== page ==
Wednesday, July 07, 2004
Nabo Jibon…I know I will never forget that name, or the short six days I spent gaining perspective there. So many thoughts are rushing through my mind. I'm not sure where to start.
Maybe it would be best to begin with a rundown of our typical activities. Our days with Mother Teresa fell into a comfortable routine rather quickly. After mass, breakfast, and bus mania, we were on the job a little before 9AM. It seems a little inappropriate to call what we did a "Job", since the Brothers of Nabo Jibon seem to do all the real work with the children. They never leave, while the volunteers do a drive by once or twice a day. Nevertheless, the Brothers insisted that volunteer participation, the constant stream of fresh faces and energy, forms the lifeblood of the program.
Each of the sixteen kids needs love in a different way. Some need you to hold their hand, while others need you to help them learn to walk on severely deformed legs. Two of the kids had enough motor skills to play stunted games of kickball, and three of them just enjoyed rides around the yard in their wheelchairs. Lunch started around eleven, and at least half the kids managed to feed themselves, even if it was just a process of mashing rice into their mouths with gnarled hands. Since more food ends up on hair and clothes than in stomachs, all the kids head to the showers next. Our last real activity includes helping the Brothers dress the kids and put them to bed for their afternoon nap. As I grabbed shirts and shorts out of a mish-mash pile of used clothes, I couldn't help laugh at how much time people spend trying to look good. These boys were happy to have their rear ends out of the wind, even if it meant they were wearing a pink T-shirt with little unicorns on it. Once all 16 kids are boxed into their bunks, we head upstairs for prayer and hearty, simple meal of rice, sauce, and fruit.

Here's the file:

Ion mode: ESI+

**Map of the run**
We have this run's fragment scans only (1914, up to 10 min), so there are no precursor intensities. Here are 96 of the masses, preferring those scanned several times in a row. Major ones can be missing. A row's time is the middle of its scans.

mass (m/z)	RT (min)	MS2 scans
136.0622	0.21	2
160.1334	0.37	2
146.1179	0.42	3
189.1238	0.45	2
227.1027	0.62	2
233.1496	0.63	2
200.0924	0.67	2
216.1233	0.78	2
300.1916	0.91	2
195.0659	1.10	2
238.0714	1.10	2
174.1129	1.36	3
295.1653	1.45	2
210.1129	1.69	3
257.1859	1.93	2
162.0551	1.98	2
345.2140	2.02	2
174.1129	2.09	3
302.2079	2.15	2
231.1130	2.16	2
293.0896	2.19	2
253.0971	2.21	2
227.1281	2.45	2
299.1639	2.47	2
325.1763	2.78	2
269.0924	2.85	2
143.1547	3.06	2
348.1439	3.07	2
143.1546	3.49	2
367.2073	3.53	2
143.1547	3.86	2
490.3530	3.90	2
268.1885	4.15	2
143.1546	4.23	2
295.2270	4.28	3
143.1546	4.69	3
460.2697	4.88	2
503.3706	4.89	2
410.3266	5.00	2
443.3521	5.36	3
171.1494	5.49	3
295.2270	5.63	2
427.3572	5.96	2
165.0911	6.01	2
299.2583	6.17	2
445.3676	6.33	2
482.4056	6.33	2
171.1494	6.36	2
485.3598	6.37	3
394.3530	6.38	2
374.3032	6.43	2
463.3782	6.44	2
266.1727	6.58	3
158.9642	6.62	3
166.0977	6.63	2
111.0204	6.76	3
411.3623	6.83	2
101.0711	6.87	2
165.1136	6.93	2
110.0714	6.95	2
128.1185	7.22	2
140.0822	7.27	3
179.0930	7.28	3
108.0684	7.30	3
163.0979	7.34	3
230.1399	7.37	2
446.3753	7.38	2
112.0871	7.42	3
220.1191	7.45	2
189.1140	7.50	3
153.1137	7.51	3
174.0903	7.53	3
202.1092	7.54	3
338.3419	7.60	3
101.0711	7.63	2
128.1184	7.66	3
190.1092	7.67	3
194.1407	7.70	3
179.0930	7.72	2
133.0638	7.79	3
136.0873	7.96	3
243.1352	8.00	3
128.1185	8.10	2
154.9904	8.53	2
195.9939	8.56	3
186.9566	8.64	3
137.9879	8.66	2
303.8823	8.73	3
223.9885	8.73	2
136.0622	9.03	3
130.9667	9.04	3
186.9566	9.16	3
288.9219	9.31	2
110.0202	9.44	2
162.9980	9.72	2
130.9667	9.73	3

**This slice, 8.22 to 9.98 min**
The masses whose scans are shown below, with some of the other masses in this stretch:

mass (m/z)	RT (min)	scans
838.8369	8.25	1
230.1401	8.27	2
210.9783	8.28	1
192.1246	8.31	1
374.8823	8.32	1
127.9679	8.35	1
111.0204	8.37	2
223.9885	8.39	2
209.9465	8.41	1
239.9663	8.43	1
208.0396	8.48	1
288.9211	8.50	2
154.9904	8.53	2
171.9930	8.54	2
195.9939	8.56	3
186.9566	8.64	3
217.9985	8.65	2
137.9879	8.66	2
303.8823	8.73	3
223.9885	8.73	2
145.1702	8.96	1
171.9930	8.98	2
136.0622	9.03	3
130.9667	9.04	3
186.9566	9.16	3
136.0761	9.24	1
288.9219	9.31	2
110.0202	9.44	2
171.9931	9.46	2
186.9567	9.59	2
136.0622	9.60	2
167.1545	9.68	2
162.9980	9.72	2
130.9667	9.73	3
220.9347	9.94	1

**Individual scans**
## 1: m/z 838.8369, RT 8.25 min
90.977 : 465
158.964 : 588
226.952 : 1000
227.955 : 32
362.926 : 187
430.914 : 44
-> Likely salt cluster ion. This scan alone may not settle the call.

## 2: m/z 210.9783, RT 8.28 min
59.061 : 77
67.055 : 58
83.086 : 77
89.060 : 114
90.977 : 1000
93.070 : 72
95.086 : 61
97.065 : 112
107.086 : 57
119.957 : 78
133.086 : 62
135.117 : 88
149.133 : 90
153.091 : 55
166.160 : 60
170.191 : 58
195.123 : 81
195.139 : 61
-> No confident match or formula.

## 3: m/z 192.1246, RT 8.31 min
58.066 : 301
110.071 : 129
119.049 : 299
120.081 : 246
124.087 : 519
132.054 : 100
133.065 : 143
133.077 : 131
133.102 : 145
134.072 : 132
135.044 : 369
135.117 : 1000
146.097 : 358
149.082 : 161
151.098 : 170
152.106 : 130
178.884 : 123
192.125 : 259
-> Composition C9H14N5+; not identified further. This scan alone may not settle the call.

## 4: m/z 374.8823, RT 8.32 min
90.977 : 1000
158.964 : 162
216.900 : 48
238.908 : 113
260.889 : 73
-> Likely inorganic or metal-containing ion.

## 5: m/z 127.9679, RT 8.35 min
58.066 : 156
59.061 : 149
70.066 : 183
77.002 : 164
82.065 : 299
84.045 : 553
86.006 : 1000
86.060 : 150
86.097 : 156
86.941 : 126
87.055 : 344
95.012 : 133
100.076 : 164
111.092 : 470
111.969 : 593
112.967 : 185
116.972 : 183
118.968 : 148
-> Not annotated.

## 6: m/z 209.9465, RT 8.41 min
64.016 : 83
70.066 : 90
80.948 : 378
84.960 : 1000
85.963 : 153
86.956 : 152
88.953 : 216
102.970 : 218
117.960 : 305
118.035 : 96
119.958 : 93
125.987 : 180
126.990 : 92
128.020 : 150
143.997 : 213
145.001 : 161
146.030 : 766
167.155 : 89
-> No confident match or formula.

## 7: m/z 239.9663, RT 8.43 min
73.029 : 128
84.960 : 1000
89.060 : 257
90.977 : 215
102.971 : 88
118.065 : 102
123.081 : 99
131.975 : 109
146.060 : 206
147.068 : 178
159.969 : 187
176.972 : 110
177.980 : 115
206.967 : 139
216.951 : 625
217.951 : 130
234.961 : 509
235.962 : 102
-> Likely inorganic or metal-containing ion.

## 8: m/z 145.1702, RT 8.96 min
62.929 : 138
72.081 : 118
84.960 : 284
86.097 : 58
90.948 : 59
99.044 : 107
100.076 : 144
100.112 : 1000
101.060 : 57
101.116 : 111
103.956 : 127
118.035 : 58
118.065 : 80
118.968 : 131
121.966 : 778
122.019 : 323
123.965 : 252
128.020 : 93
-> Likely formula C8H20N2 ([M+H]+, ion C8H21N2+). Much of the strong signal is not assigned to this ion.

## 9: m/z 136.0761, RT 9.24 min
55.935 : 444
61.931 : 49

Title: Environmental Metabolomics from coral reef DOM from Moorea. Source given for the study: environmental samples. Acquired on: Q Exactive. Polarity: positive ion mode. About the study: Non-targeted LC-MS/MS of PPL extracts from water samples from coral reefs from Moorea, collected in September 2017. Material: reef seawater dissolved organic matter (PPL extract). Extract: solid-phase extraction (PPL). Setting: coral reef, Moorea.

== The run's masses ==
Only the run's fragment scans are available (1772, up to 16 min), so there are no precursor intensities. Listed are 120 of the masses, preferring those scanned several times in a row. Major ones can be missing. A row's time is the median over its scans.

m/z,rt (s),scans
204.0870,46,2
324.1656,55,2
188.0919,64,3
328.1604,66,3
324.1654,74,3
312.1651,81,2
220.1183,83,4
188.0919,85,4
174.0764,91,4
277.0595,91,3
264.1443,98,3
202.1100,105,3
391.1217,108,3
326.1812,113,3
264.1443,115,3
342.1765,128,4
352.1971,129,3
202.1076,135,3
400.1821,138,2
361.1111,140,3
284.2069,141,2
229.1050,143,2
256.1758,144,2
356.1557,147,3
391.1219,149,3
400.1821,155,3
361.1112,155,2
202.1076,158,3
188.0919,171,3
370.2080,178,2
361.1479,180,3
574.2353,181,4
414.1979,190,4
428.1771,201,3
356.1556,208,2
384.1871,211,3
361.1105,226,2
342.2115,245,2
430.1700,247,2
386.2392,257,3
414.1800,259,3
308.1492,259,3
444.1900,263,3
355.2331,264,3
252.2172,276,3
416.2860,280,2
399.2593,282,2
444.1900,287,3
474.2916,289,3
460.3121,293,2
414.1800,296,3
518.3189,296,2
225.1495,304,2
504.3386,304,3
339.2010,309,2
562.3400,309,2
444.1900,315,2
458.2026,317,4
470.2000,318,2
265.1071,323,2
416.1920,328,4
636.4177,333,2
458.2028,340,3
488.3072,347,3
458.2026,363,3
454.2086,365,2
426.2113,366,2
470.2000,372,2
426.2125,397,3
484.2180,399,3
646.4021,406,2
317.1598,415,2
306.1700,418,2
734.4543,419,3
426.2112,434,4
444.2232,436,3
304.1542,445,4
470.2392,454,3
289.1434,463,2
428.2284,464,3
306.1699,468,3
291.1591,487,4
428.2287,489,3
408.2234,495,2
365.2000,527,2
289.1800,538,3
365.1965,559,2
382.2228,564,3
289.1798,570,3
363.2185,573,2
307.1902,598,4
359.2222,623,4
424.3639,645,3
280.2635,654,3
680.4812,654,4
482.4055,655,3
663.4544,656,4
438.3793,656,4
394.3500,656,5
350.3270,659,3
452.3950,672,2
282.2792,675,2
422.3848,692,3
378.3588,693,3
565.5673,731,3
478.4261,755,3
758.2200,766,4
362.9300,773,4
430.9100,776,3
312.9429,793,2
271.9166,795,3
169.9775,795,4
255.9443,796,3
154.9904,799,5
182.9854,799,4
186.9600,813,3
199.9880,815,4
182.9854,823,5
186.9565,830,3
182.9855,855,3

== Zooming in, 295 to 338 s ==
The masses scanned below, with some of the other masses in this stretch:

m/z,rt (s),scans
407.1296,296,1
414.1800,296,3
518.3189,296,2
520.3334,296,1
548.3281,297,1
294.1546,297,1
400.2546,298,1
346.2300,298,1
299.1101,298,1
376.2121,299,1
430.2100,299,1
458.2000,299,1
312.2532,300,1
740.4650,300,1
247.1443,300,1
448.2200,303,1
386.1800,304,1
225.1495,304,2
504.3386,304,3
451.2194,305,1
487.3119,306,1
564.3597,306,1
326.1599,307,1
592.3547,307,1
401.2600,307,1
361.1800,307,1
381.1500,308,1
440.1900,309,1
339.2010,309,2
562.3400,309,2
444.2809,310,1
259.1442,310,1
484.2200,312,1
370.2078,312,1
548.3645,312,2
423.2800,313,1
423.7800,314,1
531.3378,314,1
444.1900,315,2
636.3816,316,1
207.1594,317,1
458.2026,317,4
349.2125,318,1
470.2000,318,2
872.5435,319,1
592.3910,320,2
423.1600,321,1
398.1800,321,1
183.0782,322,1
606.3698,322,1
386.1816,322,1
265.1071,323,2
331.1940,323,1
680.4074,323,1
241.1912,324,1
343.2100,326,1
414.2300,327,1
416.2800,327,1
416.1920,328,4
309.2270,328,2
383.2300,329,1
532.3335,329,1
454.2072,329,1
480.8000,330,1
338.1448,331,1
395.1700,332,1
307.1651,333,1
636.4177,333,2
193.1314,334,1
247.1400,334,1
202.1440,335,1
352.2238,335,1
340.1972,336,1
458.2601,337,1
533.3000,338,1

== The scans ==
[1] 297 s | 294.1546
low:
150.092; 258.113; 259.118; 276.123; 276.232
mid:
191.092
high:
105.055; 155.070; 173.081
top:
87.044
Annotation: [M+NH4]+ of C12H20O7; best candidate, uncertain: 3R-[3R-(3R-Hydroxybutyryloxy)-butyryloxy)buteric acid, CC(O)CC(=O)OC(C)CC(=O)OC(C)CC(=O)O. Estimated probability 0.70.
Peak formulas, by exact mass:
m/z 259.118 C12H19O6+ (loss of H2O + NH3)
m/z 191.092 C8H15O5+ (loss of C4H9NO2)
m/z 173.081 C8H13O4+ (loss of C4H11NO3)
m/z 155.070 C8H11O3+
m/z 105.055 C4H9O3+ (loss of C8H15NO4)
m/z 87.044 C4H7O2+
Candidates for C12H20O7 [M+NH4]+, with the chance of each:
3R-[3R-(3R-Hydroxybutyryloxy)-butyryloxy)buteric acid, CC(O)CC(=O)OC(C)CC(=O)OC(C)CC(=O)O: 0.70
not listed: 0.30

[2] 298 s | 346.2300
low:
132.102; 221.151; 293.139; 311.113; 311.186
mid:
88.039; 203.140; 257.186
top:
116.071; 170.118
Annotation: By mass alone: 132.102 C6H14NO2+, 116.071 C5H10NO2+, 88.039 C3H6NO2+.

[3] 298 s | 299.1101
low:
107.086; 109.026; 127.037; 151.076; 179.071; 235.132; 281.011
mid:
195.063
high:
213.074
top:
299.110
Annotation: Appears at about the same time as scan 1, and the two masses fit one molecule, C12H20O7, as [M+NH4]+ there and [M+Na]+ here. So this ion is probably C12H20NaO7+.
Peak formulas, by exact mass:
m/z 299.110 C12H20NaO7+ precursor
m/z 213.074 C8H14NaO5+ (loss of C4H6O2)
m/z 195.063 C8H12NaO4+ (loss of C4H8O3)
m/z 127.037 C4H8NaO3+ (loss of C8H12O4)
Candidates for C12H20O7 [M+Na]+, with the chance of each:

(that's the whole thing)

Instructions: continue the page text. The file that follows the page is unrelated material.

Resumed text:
As I looked around the lunchroom at the Brothers, I was humbled by their peaceful, selfless, dedication. There's a good chance that the men and boys they will spend their lives with may never leave the walls of Nabo Jibon. At this point dark thoughts rushed through my mind. Wasn't it hopeless? Most of these kids would never be able to walk, talk, hear, see, or understand what is going on in their world. Shouldn't the Brothers be pouring their sweat and energy into men and boys who have a chance to lead independent lives? It's not the same, but it reminded me of the debate raised by Dr Kevorkian. When is it better to end a life instead of sustaining it? Ugh...I felt evil and heartless to even let those thoughts pass through my mind.
Then the quote I read at the Motherhouse rushed into my consciousness. "See the face of God in everything, everyone, everywhere, and all the time...". Whew...those words changed things for me. I couldn't claim to know the face of God, but I could appreciate the miracle of life in these kids. Their muscles could still form a smile on their faces, their stomachs still pulled nourishment from their food, and their bodies still found a way to grow. Even those who could do none of these things still possess something that mankind cannot artificially recreate...life.
Whenever I find myself torn in an argument like this one, my Mother always asks me "What would a loving person do?" Everything changed for me when I looked into the eyes of those children with love and wonder instead of fear and hopelessness. I started to wonder what they were thinking behind the mask of their body. Were they like the lepers...completely coherent behind their deformities? Their five senses might not function, but what if that forced them to develop new parts of their brain? If humans weren't born with ears, we would have no concept of sound. We wouldn't know what we were missing, and we would probably lock someone up if they started claiming sound existed. What if there's something else for our minds to pick up that we don't have the equipment to recognize yet? What if there is such thing as a sixth sense? Heck, maybe there are over 100 senses! What if the children’s challenges helped them find something we have no concept of? What if they could read my mind? I'll never be able to prove any of this, but after a while I could definitely sense a difference in the way the kids reacted to my presence. Maybe I had become a familiar face, or maybe they could tell I saw something different in their eyes. I can't explain it, but it felt perfect...